Daido Moriyama, Stray Dog, Misawa, 1971.

Daido Moriyama creates harsh contrasts in a grainy, raw, and deliberately unfocused manner for this photograph. He encountered this dog in 1971 on the streets of Misawa, Aomori Prefecture, near a U.S. Air Force base. This familiar image has been printed in several books and catalogs.

Hiroshi Yamazaki, The Sun Is Longing for the Sea, 1978 (2005).

The photographic technique known as heliography was named and invented by Joseph Nicéphore Niépce , a pioneer during the dawn of photography. Niépce's heliography is deeply connected to Yamazaki's images. The sea was a significant subject for Naito for capturing the changes in light. It took several years for Yamazaki to turn his interest in the variations of the light on the sea into a single work of art.

Yasuhiro Ishimoto, Joy of Colour, 2002.

In this photograph, Ishimoto focuses on themes he explored throughout his career—clouds in constantly changing formations, fallen leaves soaked by the rain, and footprints melting in the snow—imagery that conveys the transitory essence of life.

Suda Issei, Ginzan Spa, Yamagata, August 26, 1976 from Fushikaden.

This is part of Suda's early work that included stage performance photography for the Tenjo Sajiki Play Laboratory, an avant-garde theatrical troupe headed by the famous Shuji Terayama. Expressing the mysteries of everyday life is a theme Suda has pursued throughout his career. This photograph was published in Suda Issei: Japanese Photographers (Iwanami Shoten, 1976). Suda Issei, Ginzan Spa, Yamagata, August 26, 1976 from Fushikaden. Expressing the mysteries of everyday life is a theme Suda has pursued throughout his career. This photograph is part of Suda's early work that included stage performance photography for the Tenjo Sajiki Play Laboratory, an avant-garde theatrical troupe headed by the famous Shuji Terayama. This work was published in Suda Issei: Japanese Photographers (Iwanami Shoten, 1976).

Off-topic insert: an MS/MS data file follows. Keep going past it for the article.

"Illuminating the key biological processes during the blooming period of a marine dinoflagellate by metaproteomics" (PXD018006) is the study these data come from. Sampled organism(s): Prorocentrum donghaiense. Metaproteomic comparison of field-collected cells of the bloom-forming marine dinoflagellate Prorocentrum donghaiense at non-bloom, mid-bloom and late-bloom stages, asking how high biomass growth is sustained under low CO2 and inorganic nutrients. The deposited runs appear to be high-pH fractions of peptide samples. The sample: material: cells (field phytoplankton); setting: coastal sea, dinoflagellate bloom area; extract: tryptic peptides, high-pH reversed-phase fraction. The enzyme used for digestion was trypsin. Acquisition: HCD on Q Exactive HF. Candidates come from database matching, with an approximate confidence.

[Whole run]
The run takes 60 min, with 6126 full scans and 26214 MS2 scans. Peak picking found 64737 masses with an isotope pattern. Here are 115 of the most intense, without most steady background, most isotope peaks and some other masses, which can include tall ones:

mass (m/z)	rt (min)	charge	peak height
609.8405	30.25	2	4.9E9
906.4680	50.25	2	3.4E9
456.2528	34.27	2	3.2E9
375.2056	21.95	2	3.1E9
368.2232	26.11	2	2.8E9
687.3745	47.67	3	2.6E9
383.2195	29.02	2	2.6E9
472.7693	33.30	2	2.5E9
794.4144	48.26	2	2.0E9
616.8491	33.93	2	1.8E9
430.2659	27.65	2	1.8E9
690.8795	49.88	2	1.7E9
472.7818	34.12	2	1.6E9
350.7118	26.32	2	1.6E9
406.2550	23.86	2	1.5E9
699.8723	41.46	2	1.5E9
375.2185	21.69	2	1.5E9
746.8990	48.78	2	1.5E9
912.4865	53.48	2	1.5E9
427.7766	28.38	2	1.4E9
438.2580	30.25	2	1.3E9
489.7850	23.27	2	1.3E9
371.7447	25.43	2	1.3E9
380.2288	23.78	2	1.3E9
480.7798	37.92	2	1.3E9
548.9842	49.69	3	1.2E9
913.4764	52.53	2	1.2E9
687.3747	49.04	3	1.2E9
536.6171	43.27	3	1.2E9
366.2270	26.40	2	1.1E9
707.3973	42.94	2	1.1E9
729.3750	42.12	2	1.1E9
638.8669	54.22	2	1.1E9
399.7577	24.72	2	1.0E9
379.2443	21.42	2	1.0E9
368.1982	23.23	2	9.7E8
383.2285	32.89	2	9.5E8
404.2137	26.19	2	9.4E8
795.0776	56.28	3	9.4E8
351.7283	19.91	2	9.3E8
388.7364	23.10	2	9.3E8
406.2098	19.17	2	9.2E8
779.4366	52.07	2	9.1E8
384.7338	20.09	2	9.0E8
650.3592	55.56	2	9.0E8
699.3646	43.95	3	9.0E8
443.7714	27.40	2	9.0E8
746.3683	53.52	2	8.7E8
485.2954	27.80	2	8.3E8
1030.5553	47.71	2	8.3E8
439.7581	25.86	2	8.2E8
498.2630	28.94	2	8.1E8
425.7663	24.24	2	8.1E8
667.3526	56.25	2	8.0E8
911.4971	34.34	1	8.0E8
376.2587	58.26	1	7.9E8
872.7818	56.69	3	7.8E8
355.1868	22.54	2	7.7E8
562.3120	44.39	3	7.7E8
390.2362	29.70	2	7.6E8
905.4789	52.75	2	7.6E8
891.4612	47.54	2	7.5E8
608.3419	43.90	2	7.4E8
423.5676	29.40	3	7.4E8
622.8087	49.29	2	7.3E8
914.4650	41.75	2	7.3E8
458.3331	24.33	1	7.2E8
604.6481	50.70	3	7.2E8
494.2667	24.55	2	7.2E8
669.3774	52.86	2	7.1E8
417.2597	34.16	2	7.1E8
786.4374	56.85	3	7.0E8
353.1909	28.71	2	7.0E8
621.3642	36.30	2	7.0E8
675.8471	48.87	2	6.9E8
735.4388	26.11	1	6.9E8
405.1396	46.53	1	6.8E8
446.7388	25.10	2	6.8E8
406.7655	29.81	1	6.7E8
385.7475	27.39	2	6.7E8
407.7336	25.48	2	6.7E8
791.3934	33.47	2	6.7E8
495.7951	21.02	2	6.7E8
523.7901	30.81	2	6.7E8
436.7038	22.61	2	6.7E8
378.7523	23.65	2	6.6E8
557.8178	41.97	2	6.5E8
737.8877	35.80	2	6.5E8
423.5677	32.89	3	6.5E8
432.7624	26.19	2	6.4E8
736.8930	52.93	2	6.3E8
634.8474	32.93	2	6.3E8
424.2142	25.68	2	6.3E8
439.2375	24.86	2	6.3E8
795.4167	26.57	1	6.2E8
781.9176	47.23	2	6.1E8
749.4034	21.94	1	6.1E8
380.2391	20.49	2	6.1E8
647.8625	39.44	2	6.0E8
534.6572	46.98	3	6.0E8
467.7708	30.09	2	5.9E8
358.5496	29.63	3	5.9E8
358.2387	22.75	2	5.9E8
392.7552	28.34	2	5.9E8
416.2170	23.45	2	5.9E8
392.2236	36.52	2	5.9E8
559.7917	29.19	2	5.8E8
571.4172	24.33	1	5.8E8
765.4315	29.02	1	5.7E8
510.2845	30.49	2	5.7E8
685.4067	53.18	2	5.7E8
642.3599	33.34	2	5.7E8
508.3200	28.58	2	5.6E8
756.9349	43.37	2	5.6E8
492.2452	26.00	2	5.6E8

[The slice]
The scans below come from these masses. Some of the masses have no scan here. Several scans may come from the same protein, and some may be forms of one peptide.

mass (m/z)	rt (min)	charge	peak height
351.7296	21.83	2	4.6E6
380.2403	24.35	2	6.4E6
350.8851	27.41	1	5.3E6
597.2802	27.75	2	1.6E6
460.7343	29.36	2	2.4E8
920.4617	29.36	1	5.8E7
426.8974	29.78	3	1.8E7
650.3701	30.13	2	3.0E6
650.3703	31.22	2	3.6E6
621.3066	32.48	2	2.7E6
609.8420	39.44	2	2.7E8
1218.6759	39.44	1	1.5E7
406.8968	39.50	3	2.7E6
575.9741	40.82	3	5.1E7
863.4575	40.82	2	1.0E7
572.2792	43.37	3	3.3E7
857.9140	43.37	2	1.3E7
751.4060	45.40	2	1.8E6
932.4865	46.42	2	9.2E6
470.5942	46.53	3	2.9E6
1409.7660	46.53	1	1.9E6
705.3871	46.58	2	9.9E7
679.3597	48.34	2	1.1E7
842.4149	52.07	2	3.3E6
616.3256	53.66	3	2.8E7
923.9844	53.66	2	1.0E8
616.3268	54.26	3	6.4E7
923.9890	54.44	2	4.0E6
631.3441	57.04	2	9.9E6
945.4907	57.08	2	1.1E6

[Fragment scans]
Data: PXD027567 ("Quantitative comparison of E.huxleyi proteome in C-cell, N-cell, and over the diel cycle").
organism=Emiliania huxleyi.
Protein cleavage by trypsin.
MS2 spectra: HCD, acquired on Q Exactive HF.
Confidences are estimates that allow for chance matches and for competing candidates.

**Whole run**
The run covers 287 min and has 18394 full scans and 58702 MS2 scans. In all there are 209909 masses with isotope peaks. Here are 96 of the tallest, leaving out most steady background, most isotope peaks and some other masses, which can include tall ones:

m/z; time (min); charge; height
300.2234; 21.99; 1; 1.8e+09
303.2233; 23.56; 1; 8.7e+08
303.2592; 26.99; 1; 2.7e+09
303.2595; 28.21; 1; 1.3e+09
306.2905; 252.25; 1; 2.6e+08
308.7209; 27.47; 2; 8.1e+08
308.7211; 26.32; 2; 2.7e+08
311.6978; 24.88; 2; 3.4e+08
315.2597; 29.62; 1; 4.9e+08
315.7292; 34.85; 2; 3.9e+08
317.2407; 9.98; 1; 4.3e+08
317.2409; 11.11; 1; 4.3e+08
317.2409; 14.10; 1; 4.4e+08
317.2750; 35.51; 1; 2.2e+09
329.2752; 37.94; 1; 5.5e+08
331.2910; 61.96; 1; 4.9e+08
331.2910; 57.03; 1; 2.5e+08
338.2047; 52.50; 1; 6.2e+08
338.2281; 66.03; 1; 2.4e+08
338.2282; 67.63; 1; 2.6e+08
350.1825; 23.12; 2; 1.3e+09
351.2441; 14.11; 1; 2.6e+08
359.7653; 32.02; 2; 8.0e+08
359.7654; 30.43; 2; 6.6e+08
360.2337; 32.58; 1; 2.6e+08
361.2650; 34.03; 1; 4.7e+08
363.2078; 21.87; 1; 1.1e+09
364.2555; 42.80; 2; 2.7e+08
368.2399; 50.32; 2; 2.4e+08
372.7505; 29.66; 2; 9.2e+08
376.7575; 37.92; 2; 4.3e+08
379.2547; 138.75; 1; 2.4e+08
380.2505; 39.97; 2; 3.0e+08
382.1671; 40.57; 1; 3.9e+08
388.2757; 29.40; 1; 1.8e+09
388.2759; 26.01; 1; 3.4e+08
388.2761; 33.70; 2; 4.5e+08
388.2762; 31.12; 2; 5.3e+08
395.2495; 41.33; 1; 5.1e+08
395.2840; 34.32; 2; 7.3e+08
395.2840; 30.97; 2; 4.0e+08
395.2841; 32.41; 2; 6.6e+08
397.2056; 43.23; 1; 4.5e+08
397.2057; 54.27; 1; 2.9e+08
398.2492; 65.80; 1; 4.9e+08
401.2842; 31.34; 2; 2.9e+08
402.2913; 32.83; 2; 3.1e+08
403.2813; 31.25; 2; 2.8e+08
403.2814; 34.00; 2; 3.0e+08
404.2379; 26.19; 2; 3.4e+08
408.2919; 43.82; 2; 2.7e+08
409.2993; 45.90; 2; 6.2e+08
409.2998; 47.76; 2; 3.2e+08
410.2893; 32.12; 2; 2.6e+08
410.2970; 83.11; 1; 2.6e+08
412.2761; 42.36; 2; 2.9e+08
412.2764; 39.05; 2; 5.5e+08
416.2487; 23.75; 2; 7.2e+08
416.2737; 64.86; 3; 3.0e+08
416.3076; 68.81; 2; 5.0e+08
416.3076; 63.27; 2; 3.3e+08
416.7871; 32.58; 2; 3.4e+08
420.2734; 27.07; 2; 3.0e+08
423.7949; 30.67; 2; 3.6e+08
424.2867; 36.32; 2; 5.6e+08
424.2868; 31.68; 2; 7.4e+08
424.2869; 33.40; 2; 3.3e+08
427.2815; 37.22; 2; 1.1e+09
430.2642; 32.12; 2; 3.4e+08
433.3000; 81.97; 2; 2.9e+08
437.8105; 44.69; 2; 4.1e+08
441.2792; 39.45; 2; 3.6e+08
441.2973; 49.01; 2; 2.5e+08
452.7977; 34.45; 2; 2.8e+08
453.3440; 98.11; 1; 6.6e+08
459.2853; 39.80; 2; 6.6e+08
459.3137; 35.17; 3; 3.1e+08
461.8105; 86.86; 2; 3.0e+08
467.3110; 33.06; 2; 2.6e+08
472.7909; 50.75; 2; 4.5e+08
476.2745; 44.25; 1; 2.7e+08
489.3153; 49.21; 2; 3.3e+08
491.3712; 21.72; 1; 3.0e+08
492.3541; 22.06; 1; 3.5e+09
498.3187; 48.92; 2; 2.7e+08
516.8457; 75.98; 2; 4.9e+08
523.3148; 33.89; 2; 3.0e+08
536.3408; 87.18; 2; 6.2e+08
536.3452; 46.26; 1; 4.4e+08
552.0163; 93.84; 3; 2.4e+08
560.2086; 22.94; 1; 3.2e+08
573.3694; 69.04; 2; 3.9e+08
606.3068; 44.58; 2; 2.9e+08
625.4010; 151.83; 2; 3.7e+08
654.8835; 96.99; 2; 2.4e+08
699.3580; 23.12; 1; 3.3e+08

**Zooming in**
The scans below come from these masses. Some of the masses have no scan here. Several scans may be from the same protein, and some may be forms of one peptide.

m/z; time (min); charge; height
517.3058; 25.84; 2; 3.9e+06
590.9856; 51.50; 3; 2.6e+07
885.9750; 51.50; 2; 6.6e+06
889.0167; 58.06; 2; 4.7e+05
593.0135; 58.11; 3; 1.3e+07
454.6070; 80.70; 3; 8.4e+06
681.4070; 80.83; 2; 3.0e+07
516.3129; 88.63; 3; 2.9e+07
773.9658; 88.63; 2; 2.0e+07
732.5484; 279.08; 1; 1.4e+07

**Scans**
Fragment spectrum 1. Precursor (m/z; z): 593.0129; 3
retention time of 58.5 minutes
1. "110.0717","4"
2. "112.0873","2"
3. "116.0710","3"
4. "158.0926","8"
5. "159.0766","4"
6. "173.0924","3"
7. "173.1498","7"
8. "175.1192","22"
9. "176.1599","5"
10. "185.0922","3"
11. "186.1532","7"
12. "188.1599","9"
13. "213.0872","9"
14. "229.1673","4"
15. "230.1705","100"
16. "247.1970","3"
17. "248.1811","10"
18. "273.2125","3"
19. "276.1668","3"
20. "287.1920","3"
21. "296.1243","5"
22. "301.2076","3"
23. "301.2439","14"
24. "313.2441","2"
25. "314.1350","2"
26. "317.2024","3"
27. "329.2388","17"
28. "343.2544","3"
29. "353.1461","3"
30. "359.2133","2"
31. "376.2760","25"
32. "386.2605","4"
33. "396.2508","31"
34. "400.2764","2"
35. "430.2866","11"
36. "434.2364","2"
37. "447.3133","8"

Masahisa Fukase, Nayoro, 1977.

Fukase's dramatic narrative, Ravens, effectively combines Eastern and Western approaches to photography. For a culture that is traditionally reluctant to expose emotion in public, the expressionistic character of Fukase's work was, in part, the result of the development of the generation that evolved after World War II. His emotionally charged Ravens series began with a chance to photograph a flock of crows on his native Hokkaido. Fukase deepens the sense of melancholy and loss as the photographs progress to produce a sequence of immensely humane and daring images that draw in many aspects of modern Japan. The pattern of black silhouettes in the sky resembles the brushstrokes in traditional Japanese sumi-e calligraphic painting.

Sato Tokihiro, Photo-Respiration Yura #340, 1998.

The word photography, which dates back to the 1830s, literally means "writing with light." In this photograph Sato has embraced both the literal and popular meanings of the word. Using a large-format camera fitted with a neutral-density filter, Sato is able to walk around his subjects and create a long exposure image that explores ideas of time, space, and transience.

Nagano Shigeichi, Monk of Kita Kamakura, 1950.

This photograph, shot during the American Occupation of Japan, shows an intersection and tension between Japan's traditions and progress in postwar Japan, symbolized by the waiting monk and the speeding train. The street signs in English reflect that period. This photograph was published in Shigeichi Nagano: Japanese Photographers (Iwanami Shoten, 1999).